As a working, physician mom, I am no stranger to knowing how to be extremely efficient- multitasking and working hard. However, mentally, this was taking a toll on me.
As Alexandria Ocasio-Cortez stated recently, “If puppies are allowed to stay with their mothers for 8 weeks after a dog has given birth, why should women be leaving their children at 5 or 6 weeks postpartum?” The United States is the only developed country that does not offer paid maternity leave. Not only that, it offers one of the shortest lengths of leave, comparing it to 50 weeks in Canada and 1 year in some European countries.
American women have been working later into their pregnancies and going back to work sooner after birth like no other country. I, myself, was supposed to work and see patients until the day I went into labor. In some cultures, women take the 2-3 weeks at the end of the third trimester off for preparation for the baby.
In my residency program, of the 6 weeks maternity leave they give you, four of them are sick leave and the remaining two are your vacation weeks. This then leaves you with one week of vacation after. I understood at that moment the root of the issue- that maternity leave was being considered a vacation period rather than the crucial period of precious bonding between a newborn and its mother, as well as sacred time for healing and rest. But that is far from true. My leave was full of sleepless nights and hours of breastfeeding and pumping on demand.
I knew that if I did not stand firm on the boundaries from work while on leave, then I would be inundated with emails, texts, and patient tasks. I had my automated email reply on, did not check any of my patient task inbox, or respond regarding any research papers or work-related obligations. I did my very best to ignore the messages that I did receive that were work related, even though the guilt would still creep in. I did this so the respect for a woman’s time to heal and to bond with her baby would be known.
This topic was highlighted in an article by The Washington Post, “The World’s Richest Countries Guarantee Mothers More Than a Year of Paid Maternity Leave. The U.S. Guarantees Them Nothing.” That alone says it all. There are only a handful of countries without a national paid leave policy – Suriname, Papua New Guinea, a few small islands in the Pacific and the United States. This is compared to Estonia where new moms get 1.5 years, or Canada, Japan or Italy get 6 months or more of leave. In the United States, a quarter of women return to work within 2 weeks. More than 75% of dads are back to work within one week. This is despite the evidence that paid maternity leave is linked to improved health for mothers and babies; has been linked to lower rates of postpartum depression, lower rates of newborn and infant mortality, and higher rates of breastfeeding. Even the Centers for Disease Control has determined that women who return to work at 12 weeks or later are more likely to start and continue breastfeeding for at least 6 months, compared to women who return at 6 weeks or less.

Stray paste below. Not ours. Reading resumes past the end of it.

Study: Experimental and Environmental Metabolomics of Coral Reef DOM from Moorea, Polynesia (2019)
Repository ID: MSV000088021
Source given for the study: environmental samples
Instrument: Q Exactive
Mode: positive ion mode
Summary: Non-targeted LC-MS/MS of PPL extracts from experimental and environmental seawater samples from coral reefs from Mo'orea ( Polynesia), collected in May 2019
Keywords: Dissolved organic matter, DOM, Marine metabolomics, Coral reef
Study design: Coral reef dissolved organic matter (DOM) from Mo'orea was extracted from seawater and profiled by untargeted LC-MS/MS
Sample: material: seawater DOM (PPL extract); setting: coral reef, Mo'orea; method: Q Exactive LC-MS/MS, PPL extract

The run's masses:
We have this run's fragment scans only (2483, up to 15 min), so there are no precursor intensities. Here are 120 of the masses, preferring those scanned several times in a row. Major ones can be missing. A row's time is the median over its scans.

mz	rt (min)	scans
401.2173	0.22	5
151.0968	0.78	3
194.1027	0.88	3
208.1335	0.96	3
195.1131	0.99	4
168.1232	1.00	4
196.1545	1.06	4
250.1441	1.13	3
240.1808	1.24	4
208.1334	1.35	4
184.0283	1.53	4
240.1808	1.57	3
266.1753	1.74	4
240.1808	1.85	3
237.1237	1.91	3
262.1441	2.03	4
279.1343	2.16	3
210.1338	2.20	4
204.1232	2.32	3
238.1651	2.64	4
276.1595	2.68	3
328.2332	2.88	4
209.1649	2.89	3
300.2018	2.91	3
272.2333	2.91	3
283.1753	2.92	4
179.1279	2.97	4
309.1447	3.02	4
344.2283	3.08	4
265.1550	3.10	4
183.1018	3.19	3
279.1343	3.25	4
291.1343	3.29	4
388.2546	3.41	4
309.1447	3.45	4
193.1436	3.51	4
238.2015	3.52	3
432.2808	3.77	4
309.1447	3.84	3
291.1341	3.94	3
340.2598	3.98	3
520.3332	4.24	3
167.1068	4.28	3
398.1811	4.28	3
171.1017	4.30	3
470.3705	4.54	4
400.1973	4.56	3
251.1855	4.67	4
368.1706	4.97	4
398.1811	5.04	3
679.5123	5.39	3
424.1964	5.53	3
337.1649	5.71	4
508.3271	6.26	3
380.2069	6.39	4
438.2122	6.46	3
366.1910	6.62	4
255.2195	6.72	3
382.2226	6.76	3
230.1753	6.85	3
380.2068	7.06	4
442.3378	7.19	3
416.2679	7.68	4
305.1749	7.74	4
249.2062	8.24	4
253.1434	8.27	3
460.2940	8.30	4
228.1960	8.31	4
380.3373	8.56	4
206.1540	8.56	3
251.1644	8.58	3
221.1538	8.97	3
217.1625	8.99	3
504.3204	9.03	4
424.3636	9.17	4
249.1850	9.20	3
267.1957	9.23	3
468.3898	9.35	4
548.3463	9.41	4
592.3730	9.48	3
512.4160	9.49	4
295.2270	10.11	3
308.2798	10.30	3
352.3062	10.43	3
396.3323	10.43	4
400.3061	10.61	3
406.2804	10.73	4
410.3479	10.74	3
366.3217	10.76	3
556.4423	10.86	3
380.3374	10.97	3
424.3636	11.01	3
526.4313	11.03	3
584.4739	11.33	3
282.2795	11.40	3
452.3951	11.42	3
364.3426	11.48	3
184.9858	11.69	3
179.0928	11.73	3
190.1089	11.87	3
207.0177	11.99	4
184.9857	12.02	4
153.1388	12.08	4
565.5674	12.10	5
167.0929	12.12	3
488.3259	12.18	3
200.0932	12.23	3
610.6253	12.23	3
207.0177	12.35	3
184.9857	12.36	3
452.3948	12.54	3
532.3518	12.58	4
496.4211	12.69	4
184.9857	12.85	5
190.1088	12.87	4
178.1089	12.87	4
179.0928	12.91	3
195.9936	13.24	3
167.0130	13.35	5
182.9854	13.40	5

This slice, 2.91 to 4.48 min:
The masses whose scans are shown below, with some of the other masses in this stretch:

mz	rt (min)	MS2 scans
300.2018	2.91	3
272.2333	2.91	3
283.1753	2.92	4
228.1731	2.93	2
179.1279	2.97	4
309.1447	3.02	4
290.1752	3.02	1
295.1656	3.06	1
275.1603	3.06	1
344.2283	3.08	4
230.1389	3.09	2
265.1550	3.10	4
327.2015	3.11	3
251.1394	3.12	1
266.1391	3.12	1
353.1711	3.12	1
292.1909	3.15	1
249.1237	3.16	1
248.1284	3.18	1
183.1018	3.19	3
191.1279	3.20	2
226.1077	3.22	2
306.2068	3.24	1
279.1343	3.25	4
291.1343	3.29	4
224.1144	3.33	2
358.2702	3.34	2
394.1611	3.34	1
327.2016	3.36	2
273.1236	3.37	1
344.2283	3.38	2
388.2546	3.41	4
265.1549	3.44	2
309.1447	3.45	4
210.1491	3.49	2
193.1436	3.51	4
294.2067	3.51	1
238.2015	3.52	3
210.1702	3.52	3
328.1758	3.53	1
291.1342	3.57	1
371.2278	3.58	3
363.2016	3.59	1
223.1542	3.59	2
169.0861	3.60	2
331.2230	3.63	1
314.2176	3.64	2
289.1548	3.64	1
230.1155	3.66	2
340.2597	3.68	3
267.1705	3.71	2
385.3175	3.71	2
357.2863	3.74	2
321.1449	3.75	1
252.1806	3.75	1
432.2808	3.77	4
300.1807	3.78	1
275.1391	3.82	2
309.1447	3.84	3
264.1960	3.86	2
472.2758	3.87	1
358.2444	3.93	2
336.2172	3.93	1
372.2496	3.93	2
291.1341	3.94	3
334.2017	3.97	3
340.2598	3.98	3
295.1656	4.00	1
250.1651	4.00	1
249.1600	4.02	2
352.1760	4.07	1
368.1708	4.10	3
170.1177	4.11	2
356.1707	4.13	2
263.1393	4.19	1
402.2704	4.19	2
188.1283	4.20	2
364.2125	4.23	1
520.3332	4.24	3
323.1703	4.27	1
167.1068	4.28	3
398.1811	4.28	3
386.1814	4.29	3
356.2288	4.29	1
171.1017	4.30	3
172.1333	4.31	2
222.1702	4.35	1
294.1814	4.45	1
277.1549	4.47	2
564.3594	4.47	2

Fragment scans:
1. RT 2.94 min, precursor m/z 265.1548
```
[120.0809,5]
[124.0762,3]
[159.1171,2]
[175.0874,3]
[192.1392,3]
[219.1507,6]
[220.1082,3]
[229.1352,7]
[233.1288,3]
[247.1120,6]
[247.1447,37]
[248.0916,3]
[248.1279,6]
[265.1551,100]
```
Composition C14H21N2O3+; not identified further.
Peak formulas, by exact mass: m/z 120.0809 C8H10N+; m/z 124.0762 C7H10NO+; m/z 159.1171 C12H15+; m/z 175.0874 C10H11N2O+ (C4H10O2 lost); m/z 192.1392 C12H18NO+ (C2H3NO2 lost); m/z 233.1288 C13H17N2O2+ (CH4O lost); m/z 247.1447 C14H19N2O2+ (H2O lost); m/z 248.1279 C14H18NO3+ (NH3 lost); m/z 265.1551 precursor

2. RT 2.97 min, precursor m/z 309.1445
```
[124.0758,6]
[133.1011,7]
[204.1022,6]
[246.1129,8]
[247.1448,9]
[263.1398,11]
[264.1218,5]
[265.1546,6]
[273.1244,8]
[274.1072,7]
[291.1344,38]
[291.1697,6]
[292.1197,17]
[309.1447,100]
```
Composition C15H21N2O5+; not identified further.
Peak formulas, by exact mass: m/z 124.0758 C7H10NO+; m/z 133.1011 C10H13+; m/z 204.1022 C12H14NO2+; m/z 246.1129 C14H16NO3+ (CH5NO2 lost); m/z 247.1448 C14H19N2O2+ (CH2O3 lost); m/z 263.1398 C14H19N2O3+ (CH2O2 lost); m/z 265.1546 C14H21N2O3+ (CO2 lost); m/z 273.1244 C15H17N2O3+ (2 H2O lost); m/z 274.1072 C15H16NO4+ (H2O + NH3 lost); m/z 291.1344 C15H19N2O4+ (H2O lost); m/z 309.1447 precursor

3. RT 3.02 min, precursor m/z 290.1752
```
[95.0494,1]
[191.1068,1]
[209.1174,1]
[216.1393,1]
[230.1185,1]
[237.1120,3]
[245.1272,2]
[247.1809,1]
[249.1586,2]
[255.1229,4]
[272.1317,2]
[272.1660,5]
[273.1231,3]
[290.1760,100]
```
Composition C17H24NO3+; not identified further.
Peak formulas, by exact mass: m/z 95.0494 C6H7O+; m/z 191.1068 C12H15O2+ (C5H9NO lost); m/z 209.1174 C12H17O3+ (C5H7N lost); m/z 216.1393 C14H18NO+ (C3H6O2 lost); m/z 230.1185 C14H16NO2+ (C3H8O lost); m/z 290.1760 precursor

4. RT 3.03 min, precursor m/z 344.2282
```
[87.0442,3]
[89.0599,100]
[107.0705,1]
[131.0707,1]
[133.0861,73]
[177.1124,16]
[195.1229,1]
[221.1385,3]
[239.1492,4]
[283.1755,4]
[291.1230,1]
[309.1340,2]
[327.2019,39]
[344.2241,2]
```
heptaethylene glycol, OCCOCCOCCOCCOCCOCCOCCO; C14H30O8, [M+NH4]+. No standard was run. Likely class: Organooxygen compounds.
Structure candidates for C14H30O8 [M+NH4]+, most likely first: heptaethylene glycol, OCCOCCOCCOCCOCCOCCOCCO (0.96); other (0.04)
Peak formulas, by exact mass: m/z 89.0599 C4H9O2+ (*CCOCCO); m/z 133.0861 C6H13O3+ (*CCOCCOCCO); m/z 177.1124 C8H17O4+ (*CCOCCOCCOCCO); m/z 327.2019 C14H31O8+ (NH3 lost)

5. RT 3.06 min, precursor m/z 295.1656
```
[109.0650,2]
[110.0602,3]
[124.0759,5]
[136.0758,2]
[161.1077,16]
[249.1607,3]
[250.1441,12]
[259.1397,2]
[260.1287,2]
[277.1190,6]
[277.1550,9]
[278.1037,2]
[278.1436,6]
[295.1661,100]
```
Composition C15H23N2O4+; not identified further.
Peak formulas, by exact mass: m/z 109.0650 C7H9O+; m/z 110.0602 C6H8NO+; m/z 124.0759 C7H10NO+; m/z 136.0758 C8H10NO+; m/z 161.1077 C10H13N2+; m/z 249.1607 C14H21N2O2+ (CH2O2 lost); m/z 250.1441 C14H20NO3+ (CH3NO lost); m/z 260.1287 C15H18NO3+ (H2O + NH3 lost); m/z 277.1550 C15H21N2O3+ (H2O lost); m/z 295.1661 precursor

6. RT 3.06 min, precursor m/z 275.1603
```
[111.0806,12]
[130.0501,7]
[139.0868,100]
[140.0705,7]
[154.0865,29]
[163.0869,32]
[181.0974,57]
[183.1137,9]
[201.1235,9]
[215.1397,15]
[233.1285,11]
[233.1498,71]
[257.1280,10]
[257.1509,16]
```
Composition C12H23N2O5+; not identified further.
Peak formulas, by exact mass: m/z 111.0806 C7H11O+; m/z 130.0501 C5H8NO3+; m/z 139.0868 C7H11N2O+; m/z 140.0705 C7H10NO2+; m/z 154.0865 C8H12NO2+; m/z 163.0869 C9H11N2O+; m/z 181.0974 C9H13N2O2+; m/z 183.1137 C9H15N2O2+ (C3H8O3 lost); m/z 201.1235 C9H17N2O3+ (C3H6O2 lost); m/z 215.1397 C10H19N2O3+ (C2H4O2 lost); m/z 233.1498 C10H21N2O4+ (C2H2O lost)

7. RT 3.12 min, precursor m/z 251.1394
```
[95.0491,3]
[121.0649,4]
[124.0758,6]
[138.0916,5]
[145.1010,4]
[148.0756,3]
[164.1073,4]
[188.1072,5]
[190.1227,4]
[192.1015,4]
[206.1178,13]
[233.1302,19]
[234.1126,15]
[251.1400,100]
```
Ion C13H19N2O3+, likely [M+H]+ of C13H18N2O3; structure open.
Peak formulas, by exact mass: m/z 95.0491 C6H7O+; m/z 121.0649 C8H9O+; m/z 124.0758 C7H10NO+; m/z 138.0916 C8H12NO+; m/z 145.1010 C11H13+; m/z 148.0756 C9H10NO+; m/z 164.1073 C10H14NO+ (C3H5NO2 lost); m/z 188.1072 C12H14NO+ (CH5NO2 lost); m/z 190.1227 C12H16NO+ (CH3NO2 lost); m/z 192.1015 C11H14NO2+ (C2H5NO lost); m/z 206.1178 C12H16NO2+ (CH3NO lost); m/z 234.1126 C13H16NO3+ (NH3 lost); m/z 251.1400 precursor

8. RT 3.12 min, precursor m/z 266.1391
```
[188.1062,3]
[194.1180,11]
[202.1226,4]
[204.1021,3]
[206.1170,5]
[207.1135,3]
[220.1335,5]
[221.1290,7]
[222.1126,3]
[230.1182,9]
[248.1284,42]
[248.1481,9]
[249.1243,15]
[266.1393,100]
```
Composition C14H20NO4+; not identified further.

I don’t know what 12 weeks of maternity leave would feel like, but I do know that compared to 6 weeks or less, it would be a blessing. I only know of having to figure out pumping within a week after my baby was born, planning for childcare soon after, and dreading all the work emails that continue to come through. Like so many new resident physician mamas, I was faced with both maternal discrimination for needing to pump every three hours, but also dealt with the fact that I was separated from my baby as a new mom at 5 weeks. I know there are so many other women who face these same challenges.
Now all I can do as a mom physician with a new baby is go to bed and wake up every morning stating these 10 mantras to myself:
These have helped me get through the tough times. Your mindset is so important. In addition to these mantras, regular exercise and eating a nutritious diet, as well as the love and support from my husband and church family has helped me get back into feeling somewhat back to normal- how I used to feel before being a mom.
Was time of leave sufficient? Absolutely not. Would I have preferred more time? Definitely. My only hope is that this continued conversation will result in change. I want to help current and future generations of physician mothers as we strive for this, so that we can do what most other societies do after childbirth. I hope that we can redefine the rules of society and start to treat women who give birth with the basic respect and dignity that they deserve.For more, be sure to follow Nikoleta @drnikoleta or subscribe to her podcast The Millennial Doc Podcast.